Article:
At Shankill Treatment Centre I met Tommy. A former UVF, chain smoker, not much taller than I, and thin – probably too thin. We sat on the ground outside the backdoor of the center. The way Tommy laughed when he talked about something painful, trying to cover up the sadness to what he was saying, made me uncomfortable. Whether he did this for my benefit or his own was unclear to me.

Tommy asked me something, but his accent was so thick that it wasn’t until I asked him to repeat the question a third time that I understood.

“So, yer a Fenian, aren’t ya? A fuckin’ Taig?” he asked. “You have the red hair…”

I replied with a mumbled, “I guess so,” while I averted my eyes, appearing transfixed by the ground beneath my outstretched legs. He chuckled.

“Aw, don’t yer worry bout that. See here,” he said. He rolled up the sleeve on his t-shirt to reveal a Celtic cross tattoo on his scrawny freckled arm. It was a simple black one, faded with either time or poor workmanship.

“My daughter… .she married a Catholic so I got this,” he explained. “He’s a good guy. Ya know? Best for her. Don’t matter what he is, ya see.”

I nodded and smiled at Tommy.  I thought of my own tattoo – Celtic cross, about four inches in diameter. As he spoke of his own tattoo, I couldn’t help remembering that a few weeks before leaving, we had joked that if the plane got lost, we could use my tattoo like a Batman lamp as a homing device for Ireland. I had gotten it as a sign of permanent faith and a feeling of kinship. I didn’t know my red hair would be enough to brand me, let alone the ink on my back that I kept readjusting my shirt for to make sure it didn’t show.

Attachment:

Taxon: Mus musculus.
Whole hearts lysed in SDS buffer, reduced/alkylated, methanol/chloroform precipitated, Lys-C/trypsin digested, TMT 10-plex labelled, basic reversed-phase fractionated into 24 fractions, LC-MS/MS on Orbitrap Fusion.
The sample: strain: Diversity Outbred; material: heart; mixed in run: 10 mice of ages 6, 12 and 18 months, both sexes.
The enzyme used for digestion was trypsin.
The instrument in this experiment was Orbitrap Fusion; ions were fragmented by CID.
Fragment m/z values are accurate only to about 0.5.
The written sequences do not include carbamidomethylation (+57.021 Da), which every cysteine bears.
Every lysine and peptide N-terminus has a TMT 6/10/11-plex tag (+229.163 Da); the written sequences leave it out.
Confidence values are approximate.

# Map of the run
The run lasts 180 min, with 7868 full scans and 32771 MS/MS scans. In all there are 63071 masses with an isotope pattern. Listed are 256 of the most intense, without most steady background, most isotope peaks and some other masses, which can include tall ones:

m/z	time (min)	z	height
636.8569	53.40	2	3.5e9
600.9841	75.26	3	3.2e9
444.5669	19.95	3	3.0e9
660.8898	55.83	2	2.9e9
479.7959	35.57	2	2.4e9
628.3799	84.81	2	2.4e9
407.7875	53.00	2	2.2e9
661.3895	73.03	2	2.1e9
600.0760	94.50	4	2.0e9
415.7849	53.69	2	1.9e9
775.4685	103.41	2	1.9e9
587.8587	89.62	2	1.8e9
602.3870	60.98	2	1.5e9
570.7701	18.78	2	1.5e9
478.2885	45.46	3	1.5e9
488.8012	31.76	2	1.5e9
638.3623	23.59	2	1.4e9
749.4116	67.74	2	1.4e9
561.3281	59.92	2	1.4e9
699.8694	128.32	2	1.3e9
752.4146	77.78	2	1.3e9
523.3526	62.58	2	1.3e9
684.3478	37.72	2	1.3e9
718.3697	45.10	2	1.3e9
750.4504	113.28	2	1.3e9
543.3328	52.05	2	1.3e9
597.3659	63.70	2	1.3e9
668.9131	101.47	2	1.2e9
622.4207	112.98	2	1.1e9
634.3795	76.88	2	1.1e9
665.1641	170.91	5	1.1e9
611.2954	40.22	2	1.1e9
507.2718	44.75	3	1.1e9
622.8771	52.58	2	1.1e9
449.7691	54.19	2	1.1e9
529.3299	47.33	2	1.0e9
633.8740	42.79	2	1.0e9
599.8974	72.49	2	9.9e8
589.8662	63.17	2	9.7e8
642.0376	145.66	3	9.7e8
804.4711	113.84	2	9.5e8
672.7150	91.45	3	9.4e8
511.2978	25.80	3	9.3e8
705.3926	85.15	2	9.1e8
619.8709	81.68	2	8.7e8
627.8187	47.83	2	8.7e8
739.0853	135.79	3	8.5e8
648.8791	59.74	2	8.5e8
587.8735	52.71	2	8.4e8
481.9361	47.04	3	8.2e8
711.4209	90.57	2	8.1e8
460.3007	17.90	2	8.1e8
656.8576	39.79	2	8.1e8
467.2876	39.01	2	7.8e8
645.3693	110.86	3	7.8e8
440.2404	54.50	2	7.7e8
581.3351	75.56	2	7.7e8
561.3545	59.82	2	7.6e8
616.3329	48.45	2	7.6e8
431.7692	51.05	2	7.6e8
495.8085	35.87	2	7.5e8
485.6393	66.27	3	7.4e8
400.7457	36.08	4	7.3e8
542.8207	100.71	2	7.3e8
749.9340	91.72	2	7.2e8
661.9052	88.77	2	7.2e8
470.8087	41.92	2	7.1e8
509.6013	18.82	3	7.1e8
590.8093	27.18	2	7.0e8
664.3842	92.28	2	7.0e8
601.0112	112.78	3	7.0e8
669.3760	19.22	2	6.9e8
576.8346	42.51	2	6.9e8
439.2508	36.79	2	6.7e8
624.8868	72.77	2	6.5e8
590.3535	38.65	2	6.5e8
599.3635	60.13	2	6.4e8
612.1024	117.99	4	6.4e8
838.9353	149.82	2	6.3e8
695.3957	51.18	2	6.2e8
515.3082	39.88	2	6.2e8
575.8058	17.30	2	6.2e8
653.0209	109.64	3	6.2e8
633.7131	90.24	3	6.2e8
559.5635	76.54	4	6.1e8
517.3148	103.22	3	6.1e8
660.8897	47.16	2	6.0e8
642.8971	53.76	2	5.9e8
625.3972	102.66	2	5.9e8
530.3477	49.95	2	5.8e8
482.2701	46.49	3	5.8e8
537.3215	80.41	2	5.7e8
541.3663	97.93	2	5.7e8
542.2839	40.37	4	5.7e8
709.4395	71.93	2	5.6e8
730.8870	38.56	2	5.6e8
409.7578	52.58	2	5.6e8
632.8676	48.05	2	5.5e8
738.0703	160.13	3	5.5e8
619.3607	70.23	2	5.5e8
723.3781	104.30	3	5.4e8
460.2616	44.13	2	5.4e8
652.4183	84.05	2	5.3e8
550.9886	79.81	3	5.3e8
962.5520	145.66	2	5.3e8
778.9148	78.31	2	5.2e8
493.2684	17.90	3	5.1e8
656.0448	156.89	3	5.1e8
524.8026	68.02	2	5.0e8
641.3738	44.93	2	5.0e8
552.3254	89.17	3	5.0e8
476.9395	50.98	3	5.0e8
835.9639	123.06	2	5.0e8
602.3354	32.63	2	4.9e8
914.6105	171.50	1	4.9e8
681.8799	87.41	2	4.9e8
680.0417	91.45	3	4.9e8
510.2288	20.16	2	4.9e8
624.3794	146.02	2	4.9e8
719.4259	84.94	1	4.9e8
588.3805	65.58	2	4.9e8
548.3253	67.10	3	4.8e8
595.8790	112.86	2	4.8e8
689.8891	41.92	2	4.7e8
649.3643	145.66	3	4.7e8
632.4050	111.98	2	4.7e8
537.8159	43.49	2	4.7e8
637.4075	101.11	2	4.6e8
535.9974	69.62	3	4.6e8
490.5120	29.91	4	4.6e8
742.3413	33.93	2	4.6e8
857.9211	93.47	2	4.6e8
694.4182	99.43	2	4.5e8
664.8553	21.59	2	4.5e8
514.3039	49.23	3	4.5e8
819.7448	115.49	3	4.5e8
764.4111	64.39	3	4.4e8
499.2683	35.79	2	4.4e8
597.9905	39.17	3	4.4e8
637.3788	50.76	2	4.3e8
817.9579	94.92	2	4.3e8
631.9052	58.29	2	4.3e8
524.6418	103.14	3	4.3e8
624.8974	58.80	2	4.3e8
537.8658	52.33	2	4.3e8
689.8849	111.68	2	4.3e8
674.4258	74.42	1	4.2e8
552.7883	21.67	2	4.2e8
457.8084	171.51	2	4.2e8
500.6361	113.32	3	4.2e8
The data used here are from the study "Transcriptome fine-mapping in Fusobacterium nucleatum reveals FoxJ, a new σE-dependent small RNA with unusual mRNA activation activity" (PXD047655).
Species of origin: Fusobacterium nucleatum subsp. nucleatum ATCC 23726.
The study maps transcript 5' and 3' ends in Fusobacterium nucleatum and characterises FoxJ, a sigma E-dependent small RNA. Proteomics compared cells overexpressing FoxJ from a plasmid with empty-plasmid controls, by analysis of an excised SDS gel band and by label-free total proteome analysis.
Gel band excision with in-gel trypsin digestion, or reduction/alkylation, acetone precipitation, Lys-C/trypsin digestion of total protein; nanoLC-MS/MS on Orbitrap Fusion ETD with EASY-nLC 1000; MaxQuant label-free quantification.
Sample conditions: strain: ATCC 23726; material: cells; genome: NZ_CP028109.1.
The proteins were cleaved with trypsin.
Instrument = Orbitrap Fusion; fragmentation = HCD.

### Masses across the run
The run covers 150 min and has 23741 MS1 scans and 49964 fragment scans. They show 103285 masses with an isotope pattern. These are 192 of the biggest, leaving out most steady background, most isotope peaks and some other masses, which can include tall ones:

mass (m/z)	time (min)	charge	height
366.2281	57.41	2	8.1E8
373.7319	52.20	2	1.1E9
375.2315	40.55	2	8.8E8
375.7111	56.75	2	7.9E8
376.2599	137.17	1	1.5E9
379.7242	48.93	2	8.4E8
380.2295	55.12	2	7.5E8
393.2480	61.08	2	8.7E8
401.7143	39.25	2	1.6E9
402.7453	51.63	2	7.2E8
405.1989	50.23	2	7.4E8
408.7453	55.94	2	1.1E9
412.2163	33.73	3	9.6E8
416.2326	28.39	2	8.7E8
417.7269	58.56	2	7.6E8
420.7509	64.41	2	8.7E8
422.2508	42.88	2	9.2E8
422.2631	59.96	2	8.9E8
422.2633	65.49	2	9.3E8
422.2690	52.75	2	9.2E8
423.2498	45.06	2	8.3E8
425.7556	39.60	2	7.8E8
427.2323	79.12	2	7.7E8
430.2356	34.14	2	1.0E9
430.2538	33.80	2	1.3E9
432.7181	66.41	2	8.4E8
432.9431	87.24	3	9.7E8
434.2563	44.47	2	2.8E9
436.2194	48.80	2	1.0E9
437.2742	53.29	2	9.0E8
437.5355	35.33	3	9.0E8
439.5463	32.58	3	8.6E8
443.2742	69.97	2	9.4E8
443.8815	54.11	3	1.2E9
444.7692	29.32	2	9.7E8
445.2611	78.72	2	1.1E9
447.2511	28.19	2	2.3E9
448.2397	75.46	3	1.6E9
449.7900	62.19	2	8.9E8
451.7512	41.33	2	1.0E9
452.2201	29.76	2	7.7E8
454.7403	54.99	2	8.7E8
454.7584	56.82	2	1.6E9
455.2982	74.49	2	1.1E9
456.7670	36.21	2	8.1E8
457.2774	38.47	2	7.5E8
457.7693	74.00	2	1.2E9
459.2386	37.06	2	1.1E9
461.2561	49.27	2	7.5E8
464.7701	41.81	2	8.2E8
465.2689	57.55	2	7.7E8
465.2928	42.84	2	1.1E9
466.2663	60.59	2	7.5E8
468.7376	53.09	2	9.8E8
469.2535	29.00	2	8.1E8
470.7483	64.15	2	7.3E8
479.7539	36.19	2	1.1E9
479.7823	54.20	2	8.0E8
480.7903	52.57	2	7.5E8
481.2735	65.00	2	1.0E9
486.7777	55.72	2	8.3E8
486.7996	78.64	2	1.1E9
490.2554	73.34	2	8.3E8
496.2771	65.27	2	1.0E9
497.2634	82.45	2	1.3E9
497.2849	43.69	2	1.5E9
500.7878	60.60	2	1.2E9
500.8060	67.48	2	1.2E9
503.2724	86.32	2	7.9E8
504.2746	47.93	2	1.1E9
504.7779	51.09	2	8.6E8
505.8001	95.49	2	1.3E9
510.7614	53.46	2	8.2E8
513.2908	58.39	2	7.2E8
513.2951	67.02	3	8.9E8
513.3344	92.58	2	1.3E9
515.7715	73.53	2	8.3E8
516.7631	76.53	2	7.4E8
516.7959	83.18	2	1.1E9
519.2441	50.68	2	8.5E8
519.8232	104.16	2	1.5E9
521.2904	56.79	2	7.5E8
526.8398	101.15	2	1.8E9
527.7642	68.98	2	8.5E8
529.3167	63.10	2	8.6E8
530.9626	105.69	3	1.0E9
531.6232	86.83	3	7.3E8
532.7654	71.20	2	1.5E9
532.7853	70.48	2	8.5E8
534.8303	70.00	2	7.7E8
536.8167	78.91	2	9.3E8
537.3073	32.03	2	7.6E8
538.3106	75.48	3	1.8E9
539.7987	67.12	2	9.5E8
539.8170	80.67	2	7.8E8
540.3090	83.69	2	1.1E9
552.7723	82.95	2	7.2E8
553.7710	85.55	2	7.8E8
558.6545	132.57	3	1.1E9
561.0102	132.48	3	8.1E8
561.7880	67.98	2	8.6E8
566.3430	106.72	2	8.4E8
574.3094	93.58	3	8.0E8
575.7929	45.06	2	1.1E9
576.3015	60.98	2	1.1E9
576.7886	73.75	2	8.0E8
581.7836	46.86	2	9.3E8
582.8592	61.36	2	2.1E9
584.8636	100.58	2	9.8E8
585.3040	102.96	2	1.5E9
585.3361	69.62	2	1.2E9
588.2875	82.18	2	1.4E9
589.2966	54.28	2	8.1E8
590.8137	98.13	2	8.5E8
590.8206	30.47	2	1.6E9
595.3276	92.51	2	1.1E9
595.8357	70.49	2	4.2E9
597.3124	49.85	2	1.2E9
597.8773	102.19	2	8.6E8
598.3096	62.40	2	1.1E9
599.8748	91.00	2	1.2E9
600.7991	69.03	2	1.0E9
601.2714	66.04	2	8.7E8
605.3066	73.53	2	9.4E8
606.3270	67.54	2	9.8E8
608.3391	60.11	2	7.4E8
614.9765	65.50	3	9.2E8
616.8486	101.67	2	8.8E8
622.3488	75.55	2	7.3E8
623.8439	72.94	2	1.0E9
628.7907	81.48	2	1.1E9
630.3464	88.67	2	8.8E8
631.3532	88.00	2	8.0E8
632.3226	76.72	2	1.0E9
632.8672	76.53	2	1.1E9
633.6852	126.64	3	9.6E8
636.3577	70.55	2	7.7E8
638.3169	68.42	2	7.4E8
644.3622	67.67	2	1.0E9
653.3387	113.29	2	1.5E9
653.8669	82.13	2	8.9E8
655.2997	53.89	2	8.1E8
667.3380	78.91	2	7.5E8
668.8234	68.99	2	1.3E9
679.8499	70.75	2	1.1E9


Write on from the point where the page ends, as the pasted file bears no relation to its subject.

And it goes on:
In the middle of one Protestant housing community, wooden pallets, old doors and windows, along with broken sofas and armchairs were gathered as fuel for the July bonfires. There are young boys of eight or ten with guns and stone cold SCAN0003expressions protecting these piles. They are preparing for the Orange parades. The piles of fodder for the fire are gathered near a mural for Bucky McCullough like offerings on a shrine to the loyalists. I wonder if they even know what they are protecting and fighting for.